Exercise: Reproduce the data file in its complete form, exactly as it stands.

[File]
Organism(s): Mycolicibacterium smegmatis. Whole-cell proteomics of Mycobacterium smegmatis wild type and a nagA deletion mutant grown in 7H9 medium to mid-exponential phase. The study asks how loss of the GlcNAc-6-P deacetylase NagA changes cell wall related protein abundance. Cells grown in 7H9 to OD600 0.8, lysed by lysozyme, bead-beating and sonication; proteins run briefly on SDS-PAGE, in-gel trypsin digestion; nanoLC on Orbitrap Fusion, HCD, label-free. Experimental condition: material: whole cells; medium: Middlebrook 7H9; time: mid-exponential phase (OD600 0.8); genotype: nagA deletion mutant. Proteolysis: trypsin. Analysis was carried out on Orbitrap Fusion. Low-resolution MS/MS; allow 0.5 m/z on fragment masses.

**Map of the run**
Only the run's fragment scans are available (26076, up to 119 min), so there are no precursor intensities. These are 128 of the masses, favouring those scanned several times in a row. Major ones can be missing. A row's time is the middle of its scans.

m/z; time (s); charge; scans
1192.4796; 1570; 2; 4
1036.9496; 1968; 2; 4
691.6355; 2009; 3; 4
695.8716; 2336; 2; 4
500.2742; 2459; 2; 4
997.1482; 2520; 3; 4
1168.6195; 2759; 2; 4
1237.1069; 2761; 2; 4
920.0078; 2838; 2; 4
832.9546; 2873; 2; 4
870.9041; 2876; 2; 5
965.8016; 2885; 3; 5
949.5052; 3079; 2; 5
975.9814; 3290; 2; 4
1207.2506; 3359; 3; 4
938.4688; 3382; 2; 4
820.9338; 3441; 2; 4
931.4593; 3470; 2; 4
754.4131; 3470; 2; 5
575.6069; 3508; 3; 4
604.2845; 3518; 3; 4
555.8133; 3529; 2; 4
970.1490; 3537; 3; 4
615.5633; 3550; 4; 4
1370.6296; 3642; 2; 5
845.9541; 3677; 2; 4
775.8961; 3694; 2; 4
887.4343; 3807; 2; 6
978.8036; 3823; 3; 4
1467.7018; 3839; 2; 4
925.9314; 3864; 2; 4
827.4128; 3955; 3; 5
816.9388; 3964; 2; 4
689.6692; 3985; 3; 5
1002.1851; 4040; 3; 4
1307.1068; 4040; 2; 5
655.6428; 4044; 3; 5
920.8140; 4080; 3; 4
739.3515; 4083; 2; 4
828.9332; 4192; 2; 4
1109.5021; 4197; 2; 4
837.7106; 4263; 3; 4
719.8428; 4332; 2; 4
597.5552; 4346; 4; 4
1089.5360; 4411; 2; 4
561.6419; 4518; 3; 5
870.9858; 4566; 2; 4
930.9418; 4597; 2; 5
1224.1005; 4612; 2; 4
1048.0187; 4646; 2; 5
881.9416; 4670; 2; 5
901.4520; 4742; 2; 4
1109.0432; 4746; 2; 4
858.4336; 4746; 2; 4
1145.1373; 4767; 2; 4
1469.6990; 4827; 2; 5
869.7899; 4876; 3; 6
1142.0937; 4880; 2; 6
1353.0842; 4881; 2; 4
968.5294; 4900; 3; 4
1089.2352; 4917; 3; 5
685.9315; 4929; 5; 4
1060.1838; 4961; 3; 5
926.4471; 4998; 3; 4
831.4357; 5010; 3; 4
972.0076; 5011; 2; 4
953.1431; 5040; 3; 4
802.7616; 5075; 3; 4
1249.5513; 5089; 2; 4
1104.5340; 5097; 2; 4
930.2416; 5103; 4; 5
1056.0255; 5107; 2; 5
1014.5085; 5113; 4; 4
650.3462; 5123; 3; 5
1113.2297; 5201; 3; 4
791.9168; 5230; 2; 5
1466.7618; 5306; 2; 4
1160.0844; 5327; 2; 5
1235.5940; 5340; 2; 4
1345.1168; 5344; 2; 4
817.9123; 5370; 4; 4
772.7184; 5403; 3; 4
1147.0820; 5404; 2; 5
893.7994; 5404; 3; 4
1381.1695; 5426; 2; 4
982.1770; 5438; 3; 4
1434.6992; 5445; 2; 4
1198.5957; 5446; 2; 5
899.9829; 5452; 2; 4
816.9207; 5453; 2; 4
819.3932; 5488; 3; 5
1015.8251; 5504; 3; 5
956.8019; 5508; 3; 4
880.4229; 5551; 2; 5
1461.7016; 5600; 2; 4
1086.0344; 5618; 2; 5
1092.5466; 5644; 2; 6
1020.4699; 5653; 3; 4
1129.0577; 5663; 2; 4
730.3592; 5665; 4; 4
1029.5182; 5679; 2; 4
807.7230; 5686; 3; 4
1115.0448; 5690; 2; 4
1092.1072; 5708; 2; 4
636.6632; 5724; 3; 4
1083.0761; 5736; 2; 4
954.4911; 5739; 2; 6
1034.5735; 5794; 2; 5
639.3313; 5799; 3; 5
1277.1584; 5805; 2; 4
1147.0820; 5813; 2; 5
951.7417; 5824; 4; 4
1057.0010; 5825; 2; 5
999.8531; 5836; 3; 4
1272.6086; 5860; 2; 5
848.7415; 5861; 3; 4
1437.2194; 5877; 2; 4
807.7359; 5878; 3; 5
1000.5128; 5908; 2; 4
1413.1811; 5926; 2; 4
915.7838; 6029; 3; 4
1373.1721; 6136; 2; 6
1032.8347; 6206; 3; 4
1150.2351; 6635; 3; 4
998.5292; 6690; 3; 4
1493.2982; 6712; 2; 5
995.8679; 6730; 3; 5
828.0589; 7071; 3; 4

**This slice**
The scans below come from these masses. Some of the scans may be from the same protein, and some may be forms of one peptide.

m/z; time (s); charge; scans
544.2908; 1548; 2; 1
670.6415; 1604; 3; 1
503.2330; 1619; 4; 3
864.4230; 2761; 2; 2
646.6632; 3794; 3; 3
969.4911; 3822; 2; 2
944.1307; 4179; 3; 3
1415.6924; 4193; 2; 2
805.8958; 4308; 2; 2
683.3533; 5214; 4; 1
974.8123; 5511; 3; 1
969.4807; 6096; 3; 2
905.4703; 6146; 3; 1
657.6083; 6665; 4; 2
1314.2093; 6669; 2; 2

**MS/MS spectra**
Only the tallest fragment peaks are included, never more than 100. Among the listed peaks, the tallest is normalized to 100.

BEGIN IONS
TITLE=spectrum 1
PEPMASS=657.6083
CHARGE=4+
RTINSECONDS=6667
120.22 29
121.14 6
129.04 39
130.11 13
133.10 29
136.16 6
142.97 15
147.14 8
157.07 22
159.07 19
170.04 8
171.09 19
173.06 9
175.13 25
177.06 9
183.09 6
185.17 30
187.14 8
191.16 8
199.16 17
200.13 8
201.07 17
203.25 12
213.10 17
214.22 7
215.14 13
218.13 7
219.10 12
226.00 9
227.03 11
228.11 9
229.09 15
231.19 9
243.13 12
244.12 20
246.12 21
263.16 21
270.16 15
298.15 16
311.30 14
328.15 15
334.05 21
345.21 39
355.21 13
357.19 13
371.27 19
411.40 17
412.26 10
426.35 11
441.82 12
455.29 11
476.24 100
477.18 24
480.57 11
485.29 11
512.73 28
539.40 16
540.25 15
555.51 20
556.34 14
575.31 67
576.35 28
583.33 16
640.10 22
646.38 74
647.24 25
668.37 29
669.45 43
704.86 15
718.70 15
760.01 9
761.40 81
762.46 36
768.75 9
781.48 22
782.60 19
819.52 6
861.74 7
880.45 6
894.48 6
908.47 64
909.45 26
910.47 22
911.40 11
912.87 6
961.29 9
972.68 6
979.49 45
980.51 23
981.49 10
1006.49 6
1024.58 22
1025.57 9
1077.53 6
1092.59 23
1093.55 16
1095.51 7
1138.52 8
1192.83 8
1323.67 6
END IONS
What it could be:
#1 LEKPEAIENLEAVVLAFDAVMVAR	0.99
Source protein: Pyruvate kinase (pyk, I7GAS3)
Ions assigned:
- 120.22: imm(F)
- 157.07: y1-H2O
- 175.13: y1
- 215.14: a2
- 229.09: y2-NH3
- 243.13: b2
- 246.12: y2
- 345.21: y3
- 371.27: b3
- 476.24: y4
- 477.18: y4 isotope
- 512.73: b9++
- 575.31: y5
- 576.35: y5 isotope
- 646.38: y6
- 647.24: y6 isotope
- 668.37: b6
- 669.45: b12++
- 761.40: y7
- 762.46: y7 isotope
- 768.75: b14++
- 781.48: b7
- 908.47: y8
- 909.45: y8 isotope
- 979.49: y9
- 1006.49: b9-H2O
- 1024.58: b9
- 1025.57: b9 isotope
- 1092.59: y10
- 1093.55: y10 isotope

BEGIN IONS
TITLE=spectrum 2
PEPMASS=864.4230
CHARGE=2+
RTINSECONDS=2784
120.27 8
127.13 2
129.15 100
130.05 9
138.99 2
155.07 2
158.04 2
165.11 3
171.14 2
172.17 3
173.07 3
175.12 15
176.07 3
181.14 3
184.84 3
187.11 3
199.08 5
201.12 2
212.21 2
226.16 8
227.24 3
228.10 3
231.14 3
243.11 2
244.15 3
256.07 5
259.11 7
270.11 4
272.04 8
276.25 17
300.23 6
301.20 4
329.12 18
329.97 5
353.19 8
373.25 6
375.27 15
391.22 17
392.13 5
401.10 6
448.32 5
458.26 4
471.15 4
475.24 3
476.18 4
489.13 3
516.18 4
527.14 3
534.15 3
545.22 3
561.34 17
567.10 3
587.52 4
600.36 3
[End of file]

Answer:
Organism(s): Mycolicibacterium smegmatis. Whole-cell proteomics of Mycobacterium smegmatis wild type and a nagA deletion mutant grown in 7H9 medium to mid-exponential phase. The study asks how loss of the GlcNAc-6-P deacetylase NagA changes cell wall related protein abundance. Cells grown in 7H9 to OD600 0.8, lysed by lysozyme, bead-beating and sonication; proteins run briefly on SDS-PAGE, in-gel trypsin digestion; nanoLC on Orbitrap Fusion, HCD, label-free. Experimental condition: material: whole cells; medium: Middlebrook 7H9; time: mid-exponential phase (OD600 0.8); genotype: nagA deletion mutant. Proteolysis: trypsin. Analysis was carried out on Orbitrap Fusion. Low-resolution MS/MS; allow 0.5 m/z on fragment masses.

**Map of the run**
Only the run's fragment scans are available (26076, up to 119 min), so there are no precursor intensities. These are 128 of the masses, favouring those scanned several times in a row. Major ones can be missing. A row's time is the middle of its scans.

m/z; time (s); charge; scans
1192.4796; 1570; 2; 4
1036.9496; 1968; 2; 4
691.6355; 2009; 3; 4
695.8716; 2336; 2; 4
500.2742; 2459; 2; 4
997.1482; 2520; 3; 4
1168.6195; 2759; 2; 4
1237.1069; 2761; 2; 4
920.0078; 2838; 2; 4
832.9546; 2873; 2; 4
870.9041; 2876; 2; 5
965.8016; 2885; 3; 5
949.5052; 3079; 2; 5
975.9814; 3290; 2; 4
1207.2506; 3359; 3; 4
938.4688; 3382; 2; 4
820.9338; 3441; 2; 4
931.4593; 3470; 2; 4
754.4131; 3470; 2; 5
575.6069; 3508; 3; 4
604.2845; 3518; 3; 4
555.8133; 3529; 2; 4
970.1490; 3537; 3; 4
615.5633; 3550; 4; 4
1370.6296; 3642; 2; 5
845.9541; 3677; 2; 4
775.8961; 3694; 2; 4
887.4343; 3807; 2; 6
978.8036; 3823; 3; 4
1467.7018; 3839; 2; 4
925.9314; 3864; 2; 4
827.4128; 3955; 3; 5
816.9388; 3964; 2; 4
689.6692; 3985; 3; 5
1002.1851; 4040; 3; 4
1307.1068; 4040; 2; 5
655.6428; 4044; 3; 5
920.8140; 4080; 3; 4
739.3515; 4083; 2; 4
828.9332; 4192; 2; 4
1109.5021; 4197; 2; 4
837.7106; 4263; 3; 4
719.8428; 4332; 2; 4
597.5552; 4346; 4; 4
1089.5360; 4411; 2; 4
561.6419; 4518; 3; 5
870.9858; 4566; 2; 4
930.9418; 4597; 2; 5
1224.1005; 4612; 2; 4
1048.0187; 4646; 2; 5
881.9416; 4670; 2; 5
901.4520; 4742; 2; 4
1109.0432; 4746; 2; 4
858.4336; 4746; 2; 4
1145.1373; 4767; 2; 4
1469.6990; 4827; 2; 5
869.7899; 4876; 3; 6
1142.0937; 4880; 2; 6
1353.0842; 4881; 2; 4
968.5294; 4900; 3; 4
1089.2352; 4917; 3; 5
685.9315; 4929; 5; 4
1060.1838; 4961; 3; 5
926.4471; 4998; 3; 4
831.4357; 5010; 3; 4
972.0076; 5011; 2; 4
953.1431; 5040; 3; 4
802.7616; 5075; 3; 4
1249.5513; 5089; 2; 4
1104.5340; 5097; 2; 4
930.2416; 5103; 4; 5
1056.0255; 5107; 2; 5
1014.5085; 5113; 4; 4
650.3462; 5123; 3; 5
1113.2297; 5201; 3; 4
791.9168; 5230; 2; 5
1466.7618; 5306; 2; 4
1160.0844; 5327; 2; 5
1235.5940; 5340; 2; 4
1345.1168; 5344; 2; 4
817.9123; 5370; 4; 4
772.7184; 5403; 3; 4
1147.0820; 5404; 2; 5
893.7994; 5404; 3; 4
1381.1695; 5426; 2; 4
982.1770; 5438; 3; 4
1434.6992; 5445; 2; 4
1198.5957; 5446; 2; 5
899.9829; 5452; 2; 4
816.9207; 5453; 2; 4
819.3932; 5488; 3; 5
1015.8251; 5504; 3; 5
956.8019; 5508; 3; 4
880.4229; 5551; 2; 5
1461.7016; 5600; 2; 4
1086.0344; 5618; 2; 5
1092.5466; 5644; 2; 6
1020.4699; 5653; 3; 4
1129.0577; 5663; 2; 4
730.3592; 5665; 4; 4
1029.5182; 5679; 2; 4
807.7230; 5686; 3; 4
1115.0448; 5690; 2; 4
1092.1072; 5708; 2; 4
636.6632; 5724; 3; 4
1083.0761; 5736; 2; 4
954.4911; 5739; 2; 6
1034.5735; 5794; 2; 5
639.3313; 5799; 3; 5
1277.1584; 5805; 2; 4
1147.0820; 5813; 2; 5
951.7417; 5824; 4; 4
1057.0010; 5825; 2; 5
999.8531; 5836; 3; 4
1272.6086; 5860; 2; 5
848.7415; 5861; 3; 4
1437.2194; 5877; 2; 4
807.7359; 5878; 3; 5
1000.5128; 5908; 2; 4
1413.1811; 5926; 2; 4
915.7838; 6029; 3; 4
1373.1721; 6136; 2; 6
1032.8347; 6206; 3; 4
1150.2351; 6635; 3; 4
998.5292; 6690; 3; 4
1493.2982; 6712; 2; 5
995.8679; 6730; 3; 5
828.0589; 7071; 3; 4

**This slice**
The scans below come from these masses. Some of the scans may be from the same protein, and some may be forms of one peptide.

m/z; time (s); charge; scans
544.2908; 1548; 2; 1
670.6415; 1604; 3; 1
503.2330; 1619; 4; 3
864.4230; 2761; 2; 2
646.6632; 3794; 3; 3
969.4911; 3822; 2; 2
944.1307; 4179; 3; 3
1415.6924; 4193; 2; 2
805.8958; 4308; 2; 2
683.3533; 5214; 4; 1
974.8123; 5511; 3; 1
969.4807; 6096; 3; 2
905.4703; 6146; 3; 1
657.6083; 6665; 4; 2
1314.2093; 6669; 2; 2

**MS/MS spectra**
Only the tallest fragment peaks are included, never more than 100. Among the listed peaks, the tallest is normalized to 100.

BEGIN IONS
TITLE=spectrum 1
PEPMASS=657.6083
CHARGE=4+
RTINSECONDS=6667
120.22 29
121.14 6
129.04 39
130.11 13
133.10 29
136.16 6
142.97 15
147.14 8
157.07 22
159.07 19
170.04 8
171.09 19
173.06 9
175.13 25
177.06 9
183.09 6
185.17 30
187.14 8
191.16 8
199.16 17
200.13 8
201.07 17
203.25 12
213.10 17
214.22 7
215.14 13
218.13 7
219.10 12
226.00 9
227.03 11
228.11 9
229.09 15
231.19 9
243.13 12
244.12 20
246.12 21
263.16 21
270.16 15
298.15 16
311.30 14
328.15 15
334.05 21
345.21 39
355.21 13
357.19 13
371.27 19
411.40 17
412.26 10
426.35 11
441.82 12
455.29 11
476.24 100
477.18 24
480.57 11
485.29 11
512.73 28
539.40 16
540.25 15
555.51 20
556.34 14
575.31 67
576.35 28
583.33 16
640.10 22
646.38 74
647.24 25
668.37 29
669.45 43
704.86 15
718.70 15
760.01 9
761.40 81
762.46 36
768.75 9
781.48 22
782.60 19
819.52 6
861.74 7
880.45 6
894.48 6
908.47 64
909.45 26
910.47 22
911.40 11
912.87 6
961.29 9
972.68 6
979.49 45
980.51 23
981.49 10
1006.49 6
1024.58 22
1025.57 9
1077.53 6
1092.59 23
1093.55 16
1095.51 7
1138.52 8
1192.83 8
1323.67 6
END IONS
What it could be:
#1 LEKPEAIENLEAVVLAFDAVMVAR	0.99
Source protein: Pyruvate kinase (pyk, I7GAS3)
Ions assigned:
- 120.22: imm(F)
- 157.07: y1-H2O
- 175.13: y1
- 215.14: a2
- 229.09: y2-NH3
- 243.13: b2
- 246.12: y2
- 345.21: y3
- 371.27: b3
- 476.24: y4
- 477.18: y4 isotope
- 512.73: b9++
- 575.31: y5
- 576.35: y5 isotope
- 646.38: y6
- 647.24: y6 isotope
- 668.37: b6
- 669.45: b12++
- 761.40: y7
- 762.46: y7 isotope
- 768.75: b14++
- 781.48: b7
- 908.47: y8
- 909.45: y8 isotope
- 979.49: y9
- 1006.49: b9-H2O
- 1024.58: b9
- 1025.57: b9 isotope
- 1092.59: y10
- 1093.55: y10 isotope

BEGIN IONS
TITLE=spectrum 2
PEPMASS=864.4230
CHARGE=2+
RTINSECONDS=2784
120.27 8
127.13 2
129.15 100
130.05 9
138.99 2
155.07 2
158.04 2
165.11 3
171.14 2
172.17 3
173.07 3
175.12 15
176.07 3
181.14 3
184.84 3
187.11 3
199.08 5
201.12 2
212.21 2
226.16 8
227.24 3
228.10 3
231.14 3
243.11 2
244.15 3
256.07 5
259.11 7
270.11 4
272.04 8
276.25 17
300.23 6
301.20 4
329.12 18
329.97 5
353.19 8
373.25 6
375.27 15
391.22 17
392.13 5
401.10 6
448.32 5
458.26 4
471.15 4
475.24 3
476.18 4
489.13 3
516.18 4
527.14 3
534.15 3
545.22 3
561.34 17
567.10 3
587.52 4
600.36 3